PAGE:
Monday, February 18, 2013

Financial Pee

Saturday, we went over to my friend Garth’s house to help him make cannoli for a big Italian dinner/”Godfather” viewing party he was having later that night.  I try to expose Elijah and Luca to Garth as much as possible so they will know what a real man looks/acts/smells like.   In the hour we were there the boys learned what a cocktail strainer was for and what a headstone was for.  Had they stayed longer, I’m sure they would have learned what a chest opener was for.

Garth lives an hour way, so we had to cruise out of there well before his guests arrived so the boys could get to sleep before sunup.

Within three minutes of entering highway 290, which links the west suburbs to the city, both boys declared the need to pee.  No no no.  You had your chance before we left.  You are bored.  You don’t have to pee.  This isn’t a great neighborhood and I don’t want to pull over.

Elijah didn’t seem to be lying.  His complaints took on a decidedly damp turn.  I scanned the side streets for a gas station that looked E Coli free (there weren’t any) or an alley that looked Crip or Blood free (there weren’t any).

I saw our turn off for highway 90/94 and the traffic was at a complete standstill.  I swing the car off the exit and headed towards downtown Chicago. 

Eli went critical.  Thankfully, Garth had given us a few Vitamin waters for the road.  I poured a bottle out and handed it to Eli.  Like any good cross country truck driver, he instinctively knew what to do.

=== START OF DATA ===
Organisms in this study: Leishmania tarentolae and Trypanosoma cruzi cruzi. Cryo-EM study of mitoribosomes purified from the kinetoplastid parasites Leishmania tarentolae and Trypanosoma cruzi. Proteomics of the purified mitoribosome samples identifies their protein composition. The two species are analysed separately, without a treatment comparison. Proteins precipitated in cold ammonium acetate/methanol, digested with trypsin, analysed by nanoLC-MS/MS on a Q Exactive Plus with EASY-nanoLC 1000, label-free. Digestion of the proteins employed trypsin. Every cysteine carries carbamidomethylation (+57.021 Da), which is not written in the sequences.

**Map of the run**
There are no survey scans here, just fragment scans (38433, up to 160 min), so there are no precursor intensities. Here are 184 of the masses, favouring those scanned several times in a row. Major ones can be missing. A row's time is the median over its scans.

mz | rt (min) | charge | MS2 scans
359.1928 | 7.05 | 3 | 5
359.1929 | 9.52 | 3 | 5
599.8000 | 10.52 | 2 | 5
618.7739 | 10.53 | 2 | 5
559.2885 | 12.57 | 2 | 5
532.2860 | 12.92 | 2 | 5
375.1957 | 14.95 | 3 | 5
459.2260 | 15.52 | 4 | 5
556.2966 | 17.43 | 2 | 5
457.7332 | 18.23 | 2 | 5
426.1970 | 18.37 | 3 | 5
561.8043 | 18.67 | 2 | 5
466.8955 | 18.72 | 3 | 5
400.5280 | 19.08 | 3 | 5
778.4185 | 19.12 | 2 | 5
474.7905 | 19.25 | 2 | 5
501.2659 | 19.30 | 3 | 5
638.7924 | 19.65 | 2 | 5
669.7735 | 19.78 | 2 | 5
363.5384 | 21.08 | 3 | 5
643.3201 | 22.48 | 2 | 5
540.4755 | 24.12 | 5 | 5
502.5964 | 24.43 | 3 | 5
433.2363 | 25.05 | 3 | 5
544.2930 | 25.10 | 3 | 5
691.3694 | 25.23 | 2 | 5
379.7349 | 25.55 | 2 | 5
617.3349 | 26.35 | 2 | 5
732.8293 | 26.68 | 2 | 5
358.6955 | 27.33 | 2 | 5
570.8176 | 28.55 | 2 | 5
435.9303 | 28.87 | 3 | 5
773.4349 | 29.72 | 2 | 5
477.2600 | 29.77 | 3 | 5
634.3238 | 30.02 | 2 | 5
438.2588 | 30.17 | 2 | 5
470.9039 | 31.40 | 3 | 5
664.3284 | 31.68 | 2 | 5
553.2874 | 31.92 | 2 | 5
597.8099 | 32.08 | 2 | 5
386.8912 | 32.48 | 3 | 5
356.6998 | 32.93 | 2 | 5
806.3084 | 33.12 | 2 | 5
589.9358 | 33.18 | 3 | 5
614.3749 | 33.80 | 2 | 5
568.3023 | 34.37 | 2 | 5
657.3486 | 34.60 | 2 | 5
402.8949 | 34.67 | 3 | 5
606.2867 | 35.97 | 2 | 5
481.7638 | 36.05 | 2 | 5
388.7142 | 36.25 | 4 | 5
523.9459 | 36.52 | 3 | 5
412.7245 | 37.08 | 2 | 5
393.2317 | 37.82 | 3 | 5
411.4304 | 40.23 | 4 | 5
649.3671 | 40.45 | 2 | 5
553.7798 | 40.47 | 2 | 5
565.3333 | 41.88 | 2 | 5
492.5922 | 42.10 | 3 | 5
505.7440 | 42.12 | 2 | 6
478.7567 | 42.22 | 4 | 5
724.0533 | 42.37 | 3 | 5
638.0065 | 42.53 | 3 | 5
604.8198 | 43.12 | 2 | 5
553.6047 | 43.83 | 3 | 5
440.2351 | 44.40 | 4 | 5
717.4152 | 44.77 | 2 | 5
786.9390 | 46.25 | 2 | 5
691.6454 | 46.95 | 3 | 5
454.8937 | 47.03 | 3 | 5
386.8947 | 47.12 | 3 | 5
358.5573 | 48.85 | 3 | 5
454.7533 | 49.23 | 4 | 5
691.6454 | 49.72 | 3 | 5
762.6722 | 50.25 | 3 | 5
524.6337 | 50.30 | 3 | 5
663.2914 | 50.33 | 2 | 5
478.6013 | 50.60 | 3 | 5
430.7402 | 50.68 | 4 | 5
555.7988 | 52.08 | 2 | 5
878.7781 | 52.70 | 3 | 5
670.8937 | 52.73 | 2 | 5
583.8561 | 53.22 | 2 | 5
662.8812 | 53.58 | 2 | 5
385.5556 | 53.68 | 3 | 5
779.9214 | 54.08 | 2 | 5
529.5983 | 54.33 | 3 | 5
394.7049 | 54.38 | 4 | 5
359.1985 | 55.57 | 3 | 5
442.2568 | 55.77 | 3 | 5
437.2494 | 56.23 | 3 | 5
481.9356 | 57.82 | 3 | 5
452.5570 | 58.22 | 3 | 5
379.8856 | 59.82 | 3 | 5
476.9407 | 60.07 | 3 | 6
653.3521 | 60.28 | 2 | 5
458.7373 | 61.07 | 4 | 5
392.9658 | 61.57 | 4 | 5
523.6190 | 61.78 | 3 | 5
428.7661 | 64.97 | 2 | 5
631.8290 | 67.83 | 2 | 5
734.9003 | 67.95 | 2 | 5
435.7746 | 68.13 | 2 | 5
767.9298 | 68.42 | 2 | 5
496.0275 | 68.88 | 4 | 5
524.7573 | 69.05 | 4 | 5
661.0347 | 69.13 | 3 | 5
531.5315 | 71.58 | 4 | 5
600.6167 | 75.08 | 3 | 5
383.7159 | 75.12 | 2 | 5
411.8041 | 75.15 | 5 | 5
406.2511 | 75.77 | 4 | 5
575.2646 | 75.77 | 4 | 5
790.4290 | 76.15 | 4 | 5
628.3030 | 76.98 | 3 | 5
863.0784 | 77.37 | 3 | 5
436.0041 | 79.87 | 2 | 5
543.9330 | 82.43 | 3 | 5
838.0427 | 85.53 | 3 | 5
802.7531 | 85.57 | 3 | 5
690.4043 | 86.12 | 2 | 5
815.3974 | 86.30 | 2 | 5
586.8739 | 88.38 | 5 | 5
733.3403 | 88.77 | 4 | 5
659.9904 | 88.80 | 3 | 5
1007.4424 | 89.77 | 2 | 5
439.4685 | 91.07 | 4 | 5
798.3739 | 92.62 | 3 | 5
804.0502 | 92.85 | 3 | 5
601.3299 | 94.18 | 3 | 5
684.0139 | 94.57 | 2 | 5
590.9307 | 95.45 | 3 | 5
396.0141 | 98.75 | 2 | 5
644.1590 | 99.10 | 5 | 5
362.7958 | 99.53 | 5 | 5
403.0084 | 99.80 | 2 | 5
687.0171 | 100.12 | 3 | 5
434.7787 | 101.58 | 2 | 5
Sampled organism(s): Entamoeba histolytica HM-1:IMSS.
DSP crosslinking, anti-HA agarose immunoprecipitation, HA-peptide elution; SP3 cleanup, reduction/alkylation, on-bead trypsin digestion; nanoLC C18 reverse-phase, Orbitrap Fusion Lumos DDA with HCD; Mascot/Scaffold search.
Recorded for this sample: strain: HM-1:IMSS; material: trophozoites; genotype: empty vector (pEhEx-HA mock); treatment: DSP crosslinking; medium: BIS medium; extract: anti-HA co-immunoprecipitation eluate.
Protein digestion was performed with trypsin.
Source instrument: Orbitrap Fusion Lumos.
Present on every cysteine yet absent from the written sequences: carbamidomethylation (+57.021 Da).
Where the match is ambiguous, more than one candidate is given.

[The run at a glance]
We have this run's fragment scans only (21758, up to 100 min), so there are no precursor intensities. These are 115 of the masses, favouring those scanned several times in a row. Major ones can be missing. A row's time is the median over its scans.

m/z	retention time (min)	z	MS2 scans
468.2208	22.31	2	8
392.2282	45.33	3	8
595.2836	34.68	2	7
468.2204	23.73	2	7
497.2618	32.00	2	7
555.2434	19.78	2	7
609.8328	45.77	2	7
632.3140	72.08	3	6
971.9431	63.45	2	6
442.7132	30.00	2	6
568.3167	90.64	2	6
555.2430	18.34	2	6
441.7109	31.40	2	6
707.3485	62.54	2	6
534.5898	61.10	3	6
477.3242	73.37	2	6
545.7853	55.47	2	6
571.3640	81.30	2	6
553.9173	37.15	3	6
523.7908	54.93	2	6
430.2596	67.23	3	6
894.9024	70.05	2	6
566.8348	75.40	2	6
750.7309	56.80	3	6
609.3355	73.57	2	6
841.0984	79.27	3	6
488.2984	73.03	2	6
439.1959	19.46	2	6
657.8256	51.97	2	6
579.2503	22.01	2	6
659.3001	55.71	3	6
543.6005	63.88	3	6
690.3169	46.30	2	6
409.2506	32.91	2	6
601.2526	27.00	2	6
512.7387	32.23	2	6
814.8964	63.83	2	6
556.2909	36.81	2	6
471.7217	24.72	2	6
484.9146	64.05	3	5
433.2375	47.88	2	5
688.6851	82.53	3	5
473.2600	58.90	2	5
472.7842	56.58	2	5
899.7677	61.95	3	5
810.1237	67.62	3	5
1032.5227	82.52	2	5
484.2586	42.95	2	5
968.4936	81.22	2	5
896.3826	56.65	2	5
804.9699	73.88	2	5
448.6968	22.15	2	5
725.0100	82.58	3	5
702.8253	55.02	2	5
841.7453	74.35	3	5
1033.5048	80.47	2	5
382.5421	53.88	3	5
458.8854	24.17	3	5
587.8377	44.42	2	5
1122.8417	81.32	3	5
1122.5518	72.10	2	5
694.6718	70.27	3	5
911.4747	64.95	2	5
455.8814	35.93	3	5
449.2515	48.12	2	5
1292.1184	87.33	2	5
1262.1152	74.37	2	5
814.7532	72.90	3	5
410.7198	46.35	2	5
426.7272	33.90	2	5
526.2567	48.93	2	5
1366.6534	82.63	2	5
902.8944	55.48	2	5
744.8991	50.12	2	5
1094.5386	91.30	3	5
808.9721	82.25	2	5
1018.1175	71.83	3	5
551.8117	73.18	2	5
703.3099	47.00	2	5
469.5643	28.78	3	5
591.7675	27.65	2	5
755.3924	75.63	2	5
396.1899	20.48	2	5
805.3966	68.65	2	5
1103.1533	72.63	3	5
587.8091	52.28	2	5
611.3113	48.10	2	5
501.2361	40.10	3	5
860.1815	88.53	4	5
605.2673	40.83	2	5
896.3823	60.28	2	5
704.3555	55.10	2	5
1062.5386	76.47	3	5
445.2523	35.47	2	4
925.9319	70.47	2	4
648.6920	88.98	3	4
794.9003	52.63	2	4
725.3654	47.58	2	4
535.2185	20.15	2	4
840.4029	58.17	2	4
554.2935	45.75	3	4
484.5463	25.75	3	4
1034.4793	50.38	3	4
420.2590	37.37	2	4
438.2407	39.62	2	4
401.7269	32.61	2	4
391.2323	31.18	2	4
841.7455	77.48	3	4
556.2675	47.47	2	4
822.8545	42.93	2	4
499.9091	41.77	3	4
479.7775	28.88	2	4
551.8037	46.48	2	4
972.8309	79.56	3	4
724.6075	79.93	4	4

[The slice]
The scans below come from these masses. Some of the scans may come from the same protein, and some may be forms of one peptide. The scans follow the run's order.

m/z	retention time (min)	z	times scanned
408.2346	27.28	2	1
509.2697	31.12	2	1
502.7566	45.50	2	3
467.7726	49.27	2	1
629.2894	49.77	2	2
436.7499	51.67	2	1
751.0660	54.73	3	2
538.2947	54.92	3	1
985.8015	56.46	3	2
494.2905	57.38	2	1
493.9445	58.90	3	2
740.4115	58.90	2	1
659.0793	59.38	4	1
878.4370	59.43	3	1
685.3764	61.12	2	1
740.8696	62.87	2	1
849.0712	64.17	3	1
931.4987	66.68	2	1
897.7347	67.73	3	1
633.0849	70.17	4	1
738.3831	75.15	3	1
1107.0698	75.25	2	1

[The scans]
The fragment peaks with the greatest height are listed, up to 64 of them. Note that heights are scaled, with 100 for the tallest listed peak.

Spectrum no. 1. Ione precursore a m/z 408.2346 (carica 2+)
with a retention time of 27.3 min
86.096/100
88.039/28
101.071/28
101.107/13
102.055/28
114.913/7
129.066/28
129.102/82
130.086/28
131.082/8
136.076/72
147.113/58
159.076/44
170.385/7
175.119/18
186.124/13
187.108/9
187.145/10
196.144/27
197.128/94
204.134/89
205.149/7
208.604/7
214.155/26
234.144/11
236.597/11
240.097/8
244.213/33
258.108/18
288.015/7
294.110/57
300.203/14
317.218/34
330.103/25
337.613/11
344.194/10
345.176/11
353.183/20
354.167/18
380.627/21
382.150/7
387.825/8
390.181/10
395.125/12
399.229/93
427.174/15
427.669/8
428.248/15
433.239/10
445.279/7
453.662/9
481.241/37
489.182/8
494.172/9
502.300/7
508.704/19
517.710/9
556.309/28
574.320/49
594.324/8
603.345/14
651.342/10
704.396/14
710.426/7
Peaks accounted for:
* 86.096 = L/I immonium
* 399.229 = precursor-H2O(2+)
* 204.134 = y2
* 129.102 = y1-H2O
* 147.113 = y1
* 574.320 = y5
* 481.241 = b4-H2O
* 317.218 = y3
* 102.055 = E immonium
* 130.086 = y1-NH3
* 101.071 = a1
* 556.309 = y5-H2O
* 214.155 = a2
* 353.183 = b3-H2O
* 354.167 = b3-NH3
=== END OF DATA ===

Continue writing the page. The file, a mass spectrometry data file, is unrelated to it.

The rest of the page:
Luca, on the other hand, wasn’t quite sure of the concept, so he needed a full stop.  We began to enter the financial district of Chicago.  Board of Trade.  Freshly bailed out banks.  Absence of soul.  Luckily, the streets were empty as well, so I pulled into a relatively crime free alley and opened the door for Luca.

“Daddy, I’m scared, “ Eli said.

“We’re pretty safe,” I said, “The worst that can happen is a cop stops us.  But I think he’ll get a kick out of it.”

I pretended we were waging a small protest against the evils of the 1%.  Take that, I thought.  Completely ignoring my own daily contribution to capitalism and, well, my general overpaid-ness.

Luca protested in his own way, by whizzing all over the inside of the car door.  Take that, fathers!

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